Joined: 20 Mar 2017, 02:12
Location: Sadrith Mora

Re: Portmod - Mod Manager

Post by Jemolk » 10 Apr 2019, 18:49

bmw wrote:
09 Apr 2019, 04:10
Preferential Features:
I mentioned in a previous update that I’m planning functionality to handle mod ordering choices for when a user wants to prefer a certain mod over another conflicting mod (a situation where there is no “right” way to do it, essentially).
I’ve given further thought to this and came up with the idea of using a flag system, lets call them “feature” flags (admittedly the term is overloaded enough already, but I can’t think of a better name at the moment), where, for each feature flag that occurs in multiple mods you have installed, you are required to decide which mod you want to handle that feature.

For example: you might have two magic mods installed with the following flags:
mod1: magic_effects magic_spells
mod2: magic_effects magic_spells magic_potions
[...]
Unfortunately while this is relatively easy when it comes to assets (you can just remove the files that are not needed), picking and choosing features from a mod would be more difficult when those features are locked inside plugins, and short of writing mod-specific patches, the best solution would be to indicate that the mod can only provide certain features at the same time and throw an error if a certain configuration cannot be resolved.
(Emphasis mine)
Wrye Bash's Bashed Patch feature could provide ideas for implementation here. It basically creates a plugin that merges features from various mods into one file so that they don't conflict, and you can control what gets imported with bash tags, which are basically exactly the same idea as the flags you're talking about and get placed in the mod's file header, and with check boxes on the GUI screen when you build the Bashed Patch. Generally it's used for merging changes to the same record from multiple mods when they're tinkering with different subrecords, but it can also be used to selectively have portions of one mod override another that's technically loaded later. Wrye Bash was originally an Oblivion utility, upgraded over Wrye Mash, the Morrowind utility written by Wrye, which doesn't, IIRC, have the same patching functionality.

User avatar
AnyOldName3
Posts: 1478
Joined: 26 Nov 2015, 03:25

Re: Portmod - Mod Manager

Post by AnyOldName3 » 10 Apr 2019, 20:25

Mator Smash is now the recommended utility instead of Wrye Bash for making that kind of patch for the games it supports. It might be getting Morrowind support soon now TES3Edit exists/is about to exist.
AnyOldName3, Master of Shadows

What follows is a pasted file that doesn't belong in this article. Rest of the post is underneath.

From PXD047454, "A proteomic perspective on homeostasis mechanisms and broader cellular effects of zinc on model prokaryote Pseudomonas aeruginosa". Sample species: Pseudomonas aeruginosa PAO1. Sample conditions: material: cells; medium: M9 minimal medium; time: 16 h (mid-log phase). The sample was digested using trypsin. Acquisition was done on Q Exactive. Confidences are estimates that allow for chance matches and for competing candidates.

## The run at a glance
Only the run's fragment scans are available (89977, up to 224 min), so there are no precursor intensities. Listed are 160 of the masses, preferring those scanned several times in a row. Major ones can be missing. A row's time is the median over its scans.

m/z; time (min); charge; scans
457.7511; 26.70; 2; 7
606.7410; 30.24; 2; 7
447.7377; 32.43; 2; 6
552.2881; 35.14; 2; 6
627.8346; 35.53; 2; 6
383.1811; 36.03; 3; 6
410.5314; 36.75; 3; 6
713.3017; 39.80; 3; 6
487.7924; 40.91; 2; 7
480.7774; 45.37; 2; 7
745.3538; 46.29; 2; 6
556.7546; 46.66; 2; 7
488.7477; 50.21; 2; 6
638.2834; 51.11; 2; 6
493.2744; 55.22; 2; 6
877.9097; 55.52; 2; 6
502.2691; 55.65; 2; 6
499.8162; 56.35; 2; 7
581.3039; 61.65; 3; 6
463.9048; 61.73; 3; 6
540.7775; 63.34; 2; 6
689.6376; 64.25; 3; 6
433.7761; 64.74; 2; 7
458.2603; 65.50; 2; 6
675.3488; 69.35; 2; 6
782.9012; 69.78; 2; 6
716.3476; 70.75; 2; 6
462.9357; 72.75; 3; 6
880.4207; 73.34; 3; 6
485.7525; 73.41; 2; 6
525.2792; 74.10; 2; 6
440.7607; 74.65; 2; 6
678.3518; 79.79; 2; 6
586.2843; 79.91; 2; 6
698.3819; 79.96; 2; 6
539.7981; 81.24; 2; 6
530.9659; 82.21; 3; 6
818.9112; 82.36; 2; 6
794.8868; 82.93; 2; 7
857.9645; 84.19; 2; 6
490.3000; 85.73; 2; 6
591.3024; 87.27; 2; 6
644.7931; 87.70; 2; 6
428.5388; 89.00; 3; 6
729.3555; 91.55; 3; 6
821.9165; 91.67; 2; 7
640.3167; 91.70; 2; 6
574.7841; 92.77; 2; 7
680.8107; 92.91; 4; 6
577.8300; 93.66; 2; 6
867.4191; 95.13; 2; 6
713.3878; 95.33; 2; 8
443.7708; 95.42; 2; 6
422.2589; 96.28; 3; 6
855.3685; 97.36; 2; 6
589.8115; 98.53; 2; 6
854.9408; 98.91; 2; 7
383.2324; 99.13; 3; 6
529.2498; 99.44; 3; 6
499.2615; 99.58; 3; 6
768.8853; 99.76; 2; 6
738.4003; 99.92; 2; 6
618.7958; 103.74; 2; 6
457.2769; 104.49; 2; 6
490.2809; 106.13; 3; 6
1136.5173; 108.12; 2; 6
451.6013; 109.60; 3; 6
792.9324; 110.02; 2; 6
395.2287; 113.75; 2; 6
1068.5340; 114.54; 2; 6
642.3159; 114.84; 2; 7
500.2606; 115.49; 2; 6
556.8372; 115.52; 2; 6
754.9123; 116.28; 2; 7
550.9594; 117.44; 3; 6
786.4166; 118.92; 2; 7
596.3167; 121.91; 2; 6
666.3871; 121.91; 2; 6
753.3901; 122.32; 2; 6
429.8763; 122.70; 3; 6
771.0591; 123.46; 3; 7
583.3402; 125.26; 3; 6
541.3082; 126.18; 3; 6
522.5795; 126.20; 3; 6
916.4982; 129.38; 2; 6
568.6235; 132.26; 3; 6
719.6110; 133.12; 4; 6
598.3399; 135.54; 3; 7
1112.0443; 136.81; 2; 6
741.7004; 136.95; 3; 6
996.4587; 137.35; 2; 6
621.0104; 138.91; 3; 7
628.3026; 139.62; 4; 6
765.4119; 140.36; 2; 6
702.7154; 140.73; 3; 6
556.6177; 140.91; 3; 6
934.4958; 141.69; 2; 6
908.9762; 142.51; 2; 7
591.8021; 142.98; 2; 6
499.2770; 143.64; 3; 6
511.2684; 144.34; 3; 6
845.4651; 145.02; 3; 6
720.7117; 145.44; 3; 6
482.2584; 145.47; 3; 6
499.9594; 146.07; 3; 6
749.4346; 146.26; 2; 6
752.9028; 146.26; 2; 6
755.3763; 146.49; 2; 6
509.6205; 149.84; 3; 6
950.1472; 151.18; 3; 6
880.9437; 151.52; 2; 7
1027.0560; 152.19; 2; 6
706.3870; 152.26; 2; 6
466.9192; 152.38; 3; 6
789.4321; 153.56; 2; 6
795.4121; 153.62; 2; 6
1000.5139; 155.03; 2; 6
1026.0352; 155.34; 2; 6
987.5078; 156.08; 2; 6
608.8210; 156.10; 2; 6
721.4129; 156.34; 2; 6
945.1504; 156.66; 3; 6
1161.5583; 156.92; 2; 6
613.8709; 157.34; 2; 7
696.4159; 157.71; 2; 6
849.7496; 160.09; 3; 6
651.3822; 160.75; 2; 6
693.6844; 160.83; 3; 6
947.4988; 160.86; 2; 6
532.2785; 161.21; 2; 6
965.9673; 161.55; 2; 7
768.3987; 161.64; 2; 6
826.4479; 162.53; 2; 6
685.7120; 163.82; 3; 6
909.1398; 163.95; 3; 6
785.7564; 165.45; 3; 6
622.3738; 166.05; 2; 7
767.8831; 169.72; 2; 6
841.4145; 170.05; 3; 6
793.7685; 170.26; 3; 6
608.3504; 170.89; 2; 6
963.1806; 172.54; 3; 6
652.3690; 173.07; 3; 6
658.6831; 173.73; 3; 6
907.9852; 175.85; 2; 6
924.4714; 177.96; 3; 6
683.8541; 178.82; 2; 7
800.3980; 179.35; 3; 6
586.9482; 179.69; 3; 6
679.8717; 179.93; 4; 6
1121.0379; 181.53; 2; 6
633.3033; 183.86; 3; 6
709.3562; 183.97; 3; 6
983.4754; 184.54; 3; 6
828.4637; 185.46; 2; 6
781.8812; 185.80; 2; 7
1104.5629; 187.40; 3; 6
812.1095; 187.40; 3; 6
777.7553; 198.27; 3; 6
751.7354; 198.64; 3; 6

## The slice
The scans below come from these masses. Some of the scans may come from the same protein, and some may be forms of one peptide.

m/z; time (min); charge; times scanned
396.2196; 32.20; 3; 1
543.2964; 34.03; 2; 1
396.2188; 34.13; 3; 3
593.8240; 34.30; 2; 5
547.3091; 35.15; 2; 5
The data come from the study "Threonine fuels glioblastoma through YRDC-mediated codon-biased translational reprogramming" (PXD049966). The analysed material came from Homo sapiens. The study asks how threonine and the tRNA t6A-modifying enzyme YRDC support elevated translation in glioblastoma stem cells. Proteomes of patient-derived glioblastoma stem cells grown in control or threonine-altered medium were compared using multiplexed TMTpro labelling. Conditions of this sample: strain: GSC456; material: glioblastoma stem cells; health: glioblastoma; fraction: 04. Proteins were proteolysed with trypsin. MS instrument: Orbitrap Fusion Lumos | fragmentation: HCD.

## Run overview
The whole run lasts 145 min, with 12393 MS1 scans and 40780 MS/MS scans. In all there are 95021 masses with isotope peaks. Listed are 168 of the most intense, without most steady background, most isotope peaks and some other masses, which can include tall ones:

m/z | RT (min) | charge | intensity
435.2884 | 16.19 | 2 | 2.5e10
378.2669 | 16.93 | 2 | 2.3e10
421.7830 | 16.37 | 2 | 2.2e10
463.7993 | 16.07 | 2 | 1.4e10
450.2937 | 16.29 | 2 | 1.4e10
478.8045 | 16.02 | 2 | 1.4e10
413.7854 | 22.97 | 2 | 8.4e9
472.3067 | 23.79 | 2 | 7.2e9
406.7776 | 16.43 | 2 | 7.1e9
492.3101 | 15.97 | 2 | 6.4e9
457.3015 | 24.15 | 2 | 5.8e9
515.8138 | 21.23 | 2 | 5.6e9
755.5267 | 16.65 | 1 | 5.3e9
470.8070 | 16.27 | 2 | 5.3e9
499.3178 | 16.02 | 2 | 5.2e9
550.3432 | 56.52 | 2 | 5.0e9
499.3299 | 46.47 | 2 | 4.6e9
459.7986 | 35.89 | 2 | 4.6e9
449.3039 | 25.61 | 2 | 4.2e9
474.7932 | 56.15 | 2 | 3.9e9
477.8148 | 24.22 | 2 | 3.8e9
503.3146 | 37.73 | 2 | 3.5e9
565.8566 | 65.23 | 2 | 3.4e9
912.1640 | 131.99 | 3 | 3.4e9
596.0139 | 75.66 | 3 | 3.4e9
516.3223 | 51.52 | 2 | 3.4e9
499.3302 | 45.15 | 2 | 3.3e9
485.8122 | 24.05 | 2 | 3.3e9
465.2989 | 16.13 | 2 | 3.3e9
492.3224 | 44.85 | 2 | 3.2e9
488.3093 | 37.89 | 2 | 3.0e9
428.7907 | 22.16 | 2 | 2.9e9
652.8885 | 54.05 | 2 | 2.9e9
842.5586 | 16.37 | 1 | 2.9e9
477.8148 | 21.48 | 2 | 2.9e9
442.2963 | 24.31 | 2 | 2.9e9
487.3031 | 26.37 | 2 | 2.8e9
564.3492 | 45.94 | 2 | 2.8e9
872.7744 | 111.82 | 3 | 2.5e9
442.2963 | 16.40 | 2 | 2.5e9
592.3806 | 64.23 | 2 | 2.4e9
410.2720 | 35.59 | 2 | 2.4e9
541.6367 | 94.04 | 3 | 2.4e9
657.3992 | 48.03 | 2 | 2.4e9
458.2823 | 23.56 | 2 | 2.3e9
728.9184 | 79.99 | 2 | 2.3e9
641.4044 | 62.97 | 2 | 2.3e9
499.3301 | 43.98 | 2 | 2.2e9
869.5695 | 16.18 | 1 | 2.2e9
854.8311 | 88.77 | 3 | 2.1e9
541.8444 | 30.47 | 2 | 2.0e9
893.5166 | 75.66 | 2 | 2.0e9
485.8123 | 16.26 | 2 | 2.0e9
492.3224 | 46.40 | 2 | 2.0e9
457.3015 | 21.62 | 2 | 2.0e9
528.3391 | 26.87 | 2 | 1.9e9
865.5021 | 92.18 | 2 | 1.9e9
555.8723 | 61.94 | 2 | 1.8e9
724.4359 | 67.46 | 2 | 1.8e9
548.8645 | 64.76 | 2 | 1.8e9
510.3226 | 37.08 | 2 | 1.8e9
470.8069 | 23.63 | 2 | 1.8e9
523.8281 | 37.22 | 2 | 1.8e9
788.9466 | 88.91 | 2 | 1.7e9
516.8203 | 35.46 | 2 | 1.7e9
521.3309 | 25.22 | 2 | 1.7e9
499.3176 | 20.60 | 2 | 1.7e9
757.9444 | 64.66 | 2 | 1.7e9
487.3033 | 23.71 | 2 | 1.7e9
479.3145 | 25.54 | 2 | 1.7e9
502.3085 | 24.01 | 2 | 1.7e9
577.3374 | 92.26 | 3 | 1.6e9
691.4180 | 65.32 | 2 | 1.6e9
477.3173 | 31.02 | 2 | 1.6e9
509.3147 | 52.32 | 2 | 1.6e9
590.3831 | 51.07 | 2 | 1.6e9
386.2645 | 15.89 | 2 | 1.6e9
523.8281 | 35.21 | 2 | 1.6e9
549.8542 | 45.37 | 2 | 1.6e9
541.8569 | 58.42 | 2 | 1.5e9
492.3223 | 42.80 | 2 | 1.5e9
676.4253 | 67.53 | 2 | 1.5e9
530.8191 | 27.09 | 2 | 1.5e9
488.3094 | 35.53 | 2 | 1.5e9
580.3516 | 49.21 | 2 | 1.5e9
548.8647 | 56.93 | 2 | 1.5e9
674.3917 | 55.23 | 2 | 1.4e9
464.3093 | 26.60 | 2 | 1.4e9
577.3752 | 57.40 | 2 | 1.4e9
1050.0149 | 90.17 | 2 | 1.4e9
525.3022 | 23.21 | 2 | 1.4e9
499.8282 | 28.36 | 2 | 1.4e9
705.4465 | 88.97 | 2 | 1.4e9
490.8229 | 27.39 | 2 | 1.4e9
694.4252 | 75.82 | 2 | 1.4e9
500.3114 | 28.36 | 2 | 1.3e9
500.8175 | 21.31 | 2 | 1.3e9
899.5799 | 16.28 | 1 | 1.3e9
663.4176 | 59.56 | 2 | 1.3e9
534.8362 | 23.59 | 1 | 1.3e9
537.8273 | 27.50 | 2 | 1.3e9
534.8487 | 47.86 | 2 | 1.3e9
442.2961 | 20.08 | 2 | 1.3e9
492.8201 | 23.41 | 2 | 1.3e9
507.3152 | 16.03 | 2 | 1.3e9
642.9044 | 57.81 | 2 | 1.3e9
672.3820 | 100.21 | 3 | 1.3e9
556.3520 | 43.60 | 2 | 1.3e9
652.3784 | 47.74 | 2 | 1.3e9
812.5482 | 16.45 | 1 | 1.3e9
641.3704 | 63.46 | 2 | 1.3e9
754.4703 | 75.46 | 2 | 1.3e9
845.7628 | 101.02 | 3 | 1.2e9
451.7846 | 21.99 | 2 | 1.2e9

User avatar
bmw
Posts: 18
Joined: 04 Jan 2019, 19:42
Contact:

Re: Portmod - Mod Manager

Post by bmw » 10 Apr 2019, 21:47

I hadn't actually made the connection to the Bashed Patch, thanks, that's a good point.
It would still be a lot of work to integrate such a thing though, given the lack of Morrowind support and the fact that neither Wrye Bash nor Mator Smash seem to be designed to integrate with other software. I could probably hack out the important parts though, or just use them as a basis for a implementing whatever ends up going into Portmod. Either way, I think it's currently at the bottom of my list of things to do, which admittedly does mean there's plenty of time to discuss the idea and figure out exactly the best way to implement it.

BaronPampa
Posts: 16
Joined: 04 Aug 2017, 12:50

Re: Portmod - Mod Manager

Post by BaronPampa » 13 Apr 2019, 13:37

Seems fantastic. I'd love the ability to get massive mod compilations installed with one script, instead of doing all the manual work myself. Also, I've got a list of some mods which provide permission to redistribute:

Morrowind Optimization Patch
Correct Meshes
Correct UV Mudcrabs
Ingredients Mesh Replacer
RR Mod Series - Better Meshes
Better Meshes plus Optimization
PikachunoTMs Mesh Artifact Improvements and Replacers
HD Vanilla Textures

You can download all of them here: https://www.mediafire.com/file/1br1gbvb ... M.7z/file-
In each folder there's a "permission.txt." file, which contains a quote from the author and link to prove that redistribution is allowed.

User avatar
Jemolk
Posts: 180
Joined: 20 Mar 2017, 02:12
Location: Sadrith Mora

Re: Portmod - Mod Manager

Post by Jemolk » 14 Apr 2019, 00:11

AnyOldName3 wrote:
10 Apr 2019, 20:25
Mator Smash is now the recommended utility instead of Wrye Bash for making that kind of patch for the games it supports.
Only because Wrye Bash doesn't support all the relevant records for those games. Mator Smash doesn't support merging mods into the patch entirely as Wrye Bash does, nor does it have the tweaks functionality of Wrye Bash. It's not that Mator Smash is better than Wrye Bash, but that Mator Smash supports newer files than Wrye Bash but with less features and capabilities.

Post Reply